Backed by CD Projekt co-founder Michal Kicinski, the publisher will focus on games with a "new retro twist."
Earlier this month, CD Projekt and GOG.com co-founder Michal Kiciński announced the formation of Retrovibe, a new indie publisher that will focus on retro-style games. Joining Kiciński as co-founders are Michał Affelski and Krzysztof Papliński, both of whom are founders of indie publisher GamingCompany.
As part of its launch, Retrovibe has already announced its first five games: Project Warlock 2, Janosik 2, Biota, The Looter, and Shardpunk: Verminfall. These titles run the gamut of genres and gameplay styles, but they all boast a decidedly retro aesthetic, a tenet that forms the core of Retrovibe’s business philosophy. The publisher is choosing to specialize in games with pixel art, large polygons, and retro-style music--qualities that harken back to the golden days of 16- and 64-bit.
“When we started out as gamers, what’s now retro, wasn’t,” Papliński told GameDaily. “While you do grow up, a part of you still feels for the games that have super tight controls, characters meticulously built from pixels, and gameplay that starts the moment you pick up the game pad or lay your hand on the mouse. Since we know a lot of talented and passionate developers that want to create games that do just that, we felt it makes sense to help them out.”
Papliński said that he and Affelski approached Kiciński with the idea of a publisher with this specific angle. The concept was enough to sway Kiciński, it seems, as he is Retrovibe’s primary backer. Meanwhile, Papliński and Affelski will handle the day-to-day operations.
An aesthetic is rarely enough for indie games to get noticed these days, however. The ongoing democratization of game development means that the market is more crowded than ever before, resulting in discoverability problems for small developers. There are a number of issues that factor into this, of course, and Retrovibe is hoping to address the lion’s share.
We’re in for the long run,” Papliński said. “We try to amplify the activities of the devs by supporting them with funding, professional help when it comes to the production--both from technical and content-related sides--and by providing expertise in business development, marketing, social media, PR, and more.”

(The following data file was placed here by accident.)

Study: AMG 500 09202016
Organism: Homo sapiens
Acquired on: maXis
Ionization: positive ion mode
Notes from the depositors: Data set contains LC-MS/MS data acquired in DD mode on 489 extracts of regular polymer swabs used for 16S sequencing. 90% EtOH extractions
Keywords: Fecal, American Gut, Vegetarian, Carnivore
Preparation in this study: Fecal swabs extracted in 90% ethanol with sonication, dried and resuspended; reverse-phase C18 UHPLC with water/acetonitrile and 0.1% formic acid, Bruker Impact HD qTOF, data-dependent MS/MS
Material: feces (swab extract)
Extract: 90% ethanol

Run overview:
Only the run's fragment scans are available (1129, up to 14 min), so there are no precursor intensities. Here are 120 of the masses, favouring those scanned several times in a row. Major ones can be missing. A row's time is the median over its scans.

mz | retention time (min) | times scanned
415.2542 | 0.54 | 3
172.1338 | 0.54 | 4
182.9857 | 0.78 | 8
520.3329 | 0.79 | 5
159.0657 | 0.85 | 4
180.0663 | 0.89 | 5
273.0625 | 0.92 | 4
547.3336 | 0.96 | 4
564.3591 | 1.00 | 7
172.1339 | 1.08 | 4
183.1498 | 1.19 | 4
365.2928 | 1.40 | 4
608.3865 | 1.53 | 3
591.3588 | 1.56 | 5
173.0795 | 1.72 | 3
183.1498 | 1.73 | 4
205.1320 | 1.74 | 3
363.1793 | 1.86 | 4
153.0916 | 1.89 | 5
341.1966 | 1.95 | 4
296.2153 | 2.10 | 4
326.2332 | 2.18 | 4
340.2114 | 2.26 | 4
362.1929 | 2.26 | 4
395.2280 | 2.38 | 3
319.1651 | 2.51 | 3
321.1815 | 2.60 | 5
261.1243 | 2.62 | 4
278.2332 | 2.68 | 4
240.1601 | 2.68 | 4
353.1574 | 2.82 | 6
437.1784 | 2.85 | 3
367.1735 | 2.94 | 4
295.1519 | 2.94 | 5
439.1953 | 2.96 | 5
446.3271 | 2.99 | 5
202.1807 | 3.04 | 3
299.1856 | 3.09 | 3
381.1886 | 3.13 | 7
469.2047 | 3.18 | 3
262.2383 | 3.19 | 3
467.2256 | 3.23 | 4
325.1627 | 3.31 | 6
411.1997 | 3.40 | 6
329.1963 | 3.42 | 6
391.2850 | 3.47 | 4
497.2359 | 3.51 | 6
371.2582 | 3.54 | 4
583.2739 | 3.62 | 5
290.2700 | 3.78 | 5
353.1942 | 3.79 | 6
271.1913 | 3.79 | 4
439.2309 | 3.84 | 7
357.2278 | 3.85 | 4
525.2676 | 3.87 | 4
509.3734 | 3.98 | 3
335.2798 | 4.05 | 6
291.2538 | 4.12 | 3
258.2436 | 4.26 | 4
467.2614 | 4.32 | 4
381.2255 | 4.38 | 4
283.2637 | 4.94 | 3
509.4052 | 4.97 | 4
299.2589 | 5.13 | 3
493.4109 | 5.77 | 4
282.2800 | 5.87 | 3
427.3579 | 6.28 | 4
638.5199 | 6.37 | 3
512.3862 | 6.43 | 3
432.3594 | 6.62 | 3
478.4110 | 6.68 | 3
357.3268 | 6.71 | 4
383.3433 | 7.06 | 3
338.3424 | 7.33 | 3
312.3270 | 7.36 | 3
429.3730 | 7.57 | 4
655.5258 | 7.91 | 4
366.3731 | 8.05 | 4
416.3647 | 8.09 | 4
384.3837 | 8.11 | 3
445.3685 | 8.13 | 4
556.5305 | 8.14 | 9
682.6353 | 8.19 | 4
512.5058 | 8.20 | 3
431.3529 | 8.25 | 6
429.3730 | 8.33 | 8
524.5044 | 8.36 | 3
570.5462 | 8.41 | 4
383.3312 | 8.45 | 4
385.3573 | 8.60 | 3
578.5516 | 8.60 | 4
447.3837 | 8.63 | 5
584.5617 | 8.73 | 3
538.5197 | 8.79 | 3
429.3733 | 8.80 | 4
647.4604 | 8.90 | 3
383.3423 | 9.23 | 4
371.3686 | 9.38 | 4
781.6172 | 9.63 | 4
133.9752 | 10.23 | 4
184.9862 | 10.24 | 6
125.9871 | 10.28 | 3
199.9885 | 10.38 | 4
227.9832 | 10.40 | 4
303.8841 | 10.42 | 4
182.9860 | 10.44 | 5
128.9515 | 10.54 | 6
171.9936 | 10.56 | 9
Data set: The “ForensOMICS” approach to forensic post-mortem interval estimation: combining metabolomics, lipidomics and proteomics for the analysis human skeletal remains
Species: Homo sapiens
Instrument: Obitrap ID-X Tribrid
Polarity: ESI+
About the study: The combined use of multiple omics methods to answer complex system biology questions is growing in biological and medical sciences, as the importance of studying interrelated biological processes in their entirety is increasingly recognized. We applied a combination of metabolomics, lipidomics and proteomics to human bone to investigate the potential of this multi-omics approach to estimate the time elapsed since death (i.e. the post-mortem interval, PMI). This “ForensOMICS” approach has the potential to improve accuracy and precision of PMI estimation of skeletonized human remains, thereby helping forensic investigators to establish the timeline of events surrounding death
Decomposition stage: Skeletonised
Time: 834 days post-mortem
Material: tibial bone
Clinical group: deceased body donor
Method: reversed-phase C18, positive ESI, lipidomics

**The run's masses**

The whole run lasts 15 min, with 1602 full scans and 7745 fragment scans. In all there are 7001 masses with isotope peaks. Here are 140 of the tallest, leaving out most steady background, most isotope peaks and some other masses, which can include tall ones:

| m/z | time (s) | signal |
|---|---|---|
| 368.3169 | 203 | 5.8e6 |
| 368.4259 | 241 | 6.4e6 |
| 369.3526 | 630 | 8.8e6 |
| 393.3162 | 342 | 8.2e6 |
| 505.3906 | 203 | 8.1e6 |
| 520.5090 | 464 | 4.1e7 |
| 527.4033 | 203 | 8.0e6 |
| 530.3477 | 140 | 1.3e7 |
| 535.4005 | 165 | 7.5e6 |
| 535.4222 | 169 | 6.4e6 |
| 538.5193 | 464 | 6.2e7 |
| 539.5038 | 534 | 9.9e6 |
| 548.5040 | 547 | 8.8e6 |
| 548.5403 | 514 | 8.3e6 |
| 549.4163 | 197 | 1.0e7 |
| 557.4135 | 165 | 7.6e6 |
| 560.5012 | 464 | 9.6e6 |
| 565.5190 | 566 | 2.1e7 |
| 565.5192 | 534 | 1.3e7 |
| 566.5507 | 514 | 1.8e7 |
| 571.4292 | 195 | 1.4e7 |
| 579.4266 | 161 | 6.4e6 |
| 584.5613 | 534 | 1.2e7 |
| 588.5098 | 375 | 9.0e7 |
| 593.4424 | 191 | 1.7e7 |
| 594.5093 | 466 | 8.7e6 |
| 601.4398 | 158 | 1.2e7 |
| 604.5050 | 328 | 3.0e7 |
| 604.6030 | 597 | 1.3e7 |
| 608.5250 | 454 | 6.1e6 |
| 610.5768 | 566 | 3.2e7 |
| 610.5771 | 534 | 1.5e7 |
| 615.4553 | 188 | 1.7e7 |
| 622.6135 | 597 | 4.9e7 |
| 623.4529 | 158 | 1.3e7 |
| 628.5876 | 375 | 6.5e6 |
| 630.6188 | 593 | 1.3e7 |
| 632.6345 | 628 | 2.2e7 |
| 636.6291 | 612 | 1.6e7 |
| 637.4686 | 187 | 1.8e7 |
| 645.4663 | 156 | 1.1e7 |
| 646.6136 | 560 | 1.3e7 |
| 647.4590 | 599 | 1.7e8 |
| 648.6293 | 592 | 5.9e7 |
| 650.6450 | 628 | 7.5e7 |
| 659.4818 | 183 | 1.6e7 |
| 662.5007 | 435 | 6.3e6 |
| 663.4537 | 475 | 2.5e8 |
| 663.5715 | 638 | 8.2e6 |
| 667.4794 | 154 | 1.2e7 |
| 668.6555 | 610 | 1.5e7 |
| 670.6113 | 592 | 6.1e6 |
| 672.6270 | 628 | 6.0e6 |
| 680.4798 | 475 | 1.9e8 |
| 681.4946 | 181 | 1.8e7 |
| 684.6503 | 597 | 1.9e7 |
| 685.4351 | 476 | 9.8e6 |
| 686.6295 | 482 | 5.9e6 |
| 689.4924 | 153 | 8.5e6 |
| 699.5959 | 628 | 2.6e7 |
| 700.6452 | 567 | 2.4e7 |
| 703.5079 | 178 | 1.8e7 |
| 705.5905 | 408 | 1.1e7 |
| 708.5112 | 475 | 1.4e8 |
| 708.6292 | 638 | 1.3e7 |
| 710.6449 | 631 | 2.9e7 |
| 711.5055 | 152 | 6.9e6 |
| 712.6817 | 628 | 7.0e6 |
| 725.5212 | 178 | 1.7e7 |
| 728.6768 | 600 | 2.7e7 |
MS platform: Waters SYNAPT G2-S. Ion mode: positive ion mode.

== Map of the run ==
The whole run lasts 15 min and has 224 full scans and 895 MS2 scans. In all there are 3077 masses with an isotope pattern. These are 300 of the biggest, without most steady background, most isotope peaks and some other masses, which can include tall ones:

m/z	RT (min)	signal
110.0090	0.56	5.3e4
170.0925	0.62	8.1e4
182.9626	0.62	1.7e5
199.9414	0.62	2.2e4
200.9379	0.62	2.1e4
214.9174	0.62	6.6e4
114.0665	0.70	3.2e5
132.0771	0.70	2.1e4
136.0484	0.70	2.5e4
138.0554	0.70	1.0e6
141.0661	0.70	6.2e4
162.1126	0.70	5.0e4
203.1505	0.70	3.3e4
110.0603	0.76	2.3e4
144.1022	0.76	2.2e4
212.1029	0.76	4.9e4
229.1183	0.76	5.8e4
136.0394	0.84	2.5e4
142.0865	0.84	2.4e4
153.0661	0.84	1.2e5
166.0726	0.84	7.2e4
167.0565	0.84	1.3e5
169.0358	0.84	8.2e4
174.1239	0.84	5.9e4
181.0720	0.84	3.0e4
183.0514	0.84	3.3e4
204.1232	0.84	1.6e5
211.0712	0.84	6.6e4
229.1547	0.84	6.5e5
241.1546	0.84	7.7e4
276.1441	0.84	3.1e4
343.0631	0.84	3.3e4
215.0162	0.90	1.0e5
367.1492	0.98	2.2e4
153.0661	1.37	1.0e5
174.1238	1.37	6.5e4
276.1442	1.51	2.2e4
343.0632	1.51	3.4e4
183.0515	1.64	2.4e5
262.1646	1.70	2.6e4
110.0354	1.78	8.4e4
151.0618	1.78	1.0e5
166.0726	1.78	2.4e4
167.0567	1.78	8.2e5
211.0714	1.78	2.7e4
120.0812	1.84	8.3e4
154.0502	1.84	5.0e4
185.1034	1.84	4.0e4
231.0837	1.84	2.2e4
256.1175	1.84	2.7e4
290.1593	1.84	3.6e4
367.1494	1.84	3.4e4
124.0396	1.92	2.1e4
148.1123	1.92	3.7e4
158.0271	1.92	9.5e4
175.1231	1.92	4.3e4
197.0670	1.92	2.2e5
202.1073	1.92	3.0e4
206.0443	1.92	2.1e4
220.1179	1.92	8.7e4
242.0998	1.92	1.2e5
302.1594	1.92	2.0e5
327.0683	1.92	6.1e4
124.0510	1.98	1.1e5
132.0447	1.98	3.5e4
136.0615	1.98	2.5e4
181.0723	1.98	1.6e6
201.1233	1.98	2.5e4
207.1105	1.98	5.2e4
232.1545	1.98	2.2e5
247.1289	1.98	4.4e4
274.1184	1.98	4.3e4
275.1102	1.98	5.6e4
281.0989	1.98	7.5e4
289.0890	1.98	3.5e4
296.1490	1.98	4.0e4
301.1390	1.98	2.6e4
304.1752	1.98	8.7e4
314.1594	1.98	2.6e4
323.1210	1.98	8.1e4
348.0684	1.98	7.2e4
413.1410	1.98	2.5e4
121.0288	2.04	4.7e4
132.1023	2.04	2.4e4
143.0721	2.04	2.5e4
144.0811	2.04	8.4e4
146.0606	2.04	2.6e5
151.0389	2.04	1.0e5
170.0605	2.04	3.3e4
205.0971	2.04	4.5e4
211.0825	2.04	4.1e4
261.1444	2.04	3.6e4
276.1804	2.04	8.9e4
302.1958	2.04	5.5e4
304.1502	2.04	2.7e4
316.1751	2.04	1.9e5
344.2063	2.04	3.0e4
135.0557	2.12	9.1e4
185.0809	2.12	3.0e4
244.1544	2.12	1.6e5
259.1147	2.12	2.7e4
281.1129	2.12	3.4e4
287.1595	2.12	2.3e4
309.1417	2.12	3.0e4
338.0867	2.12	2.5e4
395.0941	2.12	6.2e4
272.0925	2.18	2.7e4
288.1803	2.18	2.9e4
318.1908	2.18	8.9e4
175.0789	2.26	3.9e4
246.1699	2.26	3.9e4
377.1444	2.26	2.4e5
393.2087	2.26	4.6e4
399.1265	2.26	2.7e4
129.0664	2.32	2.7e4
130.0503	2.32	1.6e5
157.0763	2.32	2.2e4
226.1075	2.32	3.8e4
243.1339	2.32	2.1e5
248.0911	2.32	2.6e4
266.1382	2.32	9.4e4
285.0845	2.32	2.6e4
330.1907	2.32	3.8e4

The key to indie success, he explained, is planning. Retrovibe’s marketing strategy involves a meticulously crafted roadmap, the guidelines of which intertwine the entirety of the publisher’s lineup. Papliński said that the goal is for the exposure of one game to also benefit the others. To accomplish this, Retrovibe is hoping to build a strong community around its games.
To that end, part of Retrovibe’s operations is “Retrovibe Live Dev,” a series of daily videos cataloging the progress developers are making on their games. Here, devs provide updates on their projects, lending a bit of transparency to the process. You can watch these videos on the Retrovibe YouTube channel.
Retrovibe has also announced a partnership with GOG.com, an unsurprising development considering Kiciński’s position as a founder of the platform. Details of the partnership are still sparse, but all of Retrovibe’s titles will at least appear on the storefront. Beyond the Kiciński connection, GOG as a marketplace was initially built as a way to re-experience retro PC games, making it an ideal fit for Retrovibe’s lineup.
“Retro styled games plus the store that started with retro games seemed like a good fit,” Papliński explained. “Before we were Retrovibe, we worked with GOG to launch Project Warlock as a timed exclusive back in 2018, and we learned a lot from that experience. The GOG audience is hugely varied, but we see a shared love for retro games as well as new games that look retro there.”
The retro aesthetic is certainly a popular art style among the indie community, and Retrovibe is looking to tap into its sizable audience. It will be interesting to track the publisher’s progress as it attempts to navigate the crowded indie market. The leadership team boasts some impressive pedigree, though, so on paper it seems to be up to the challenge.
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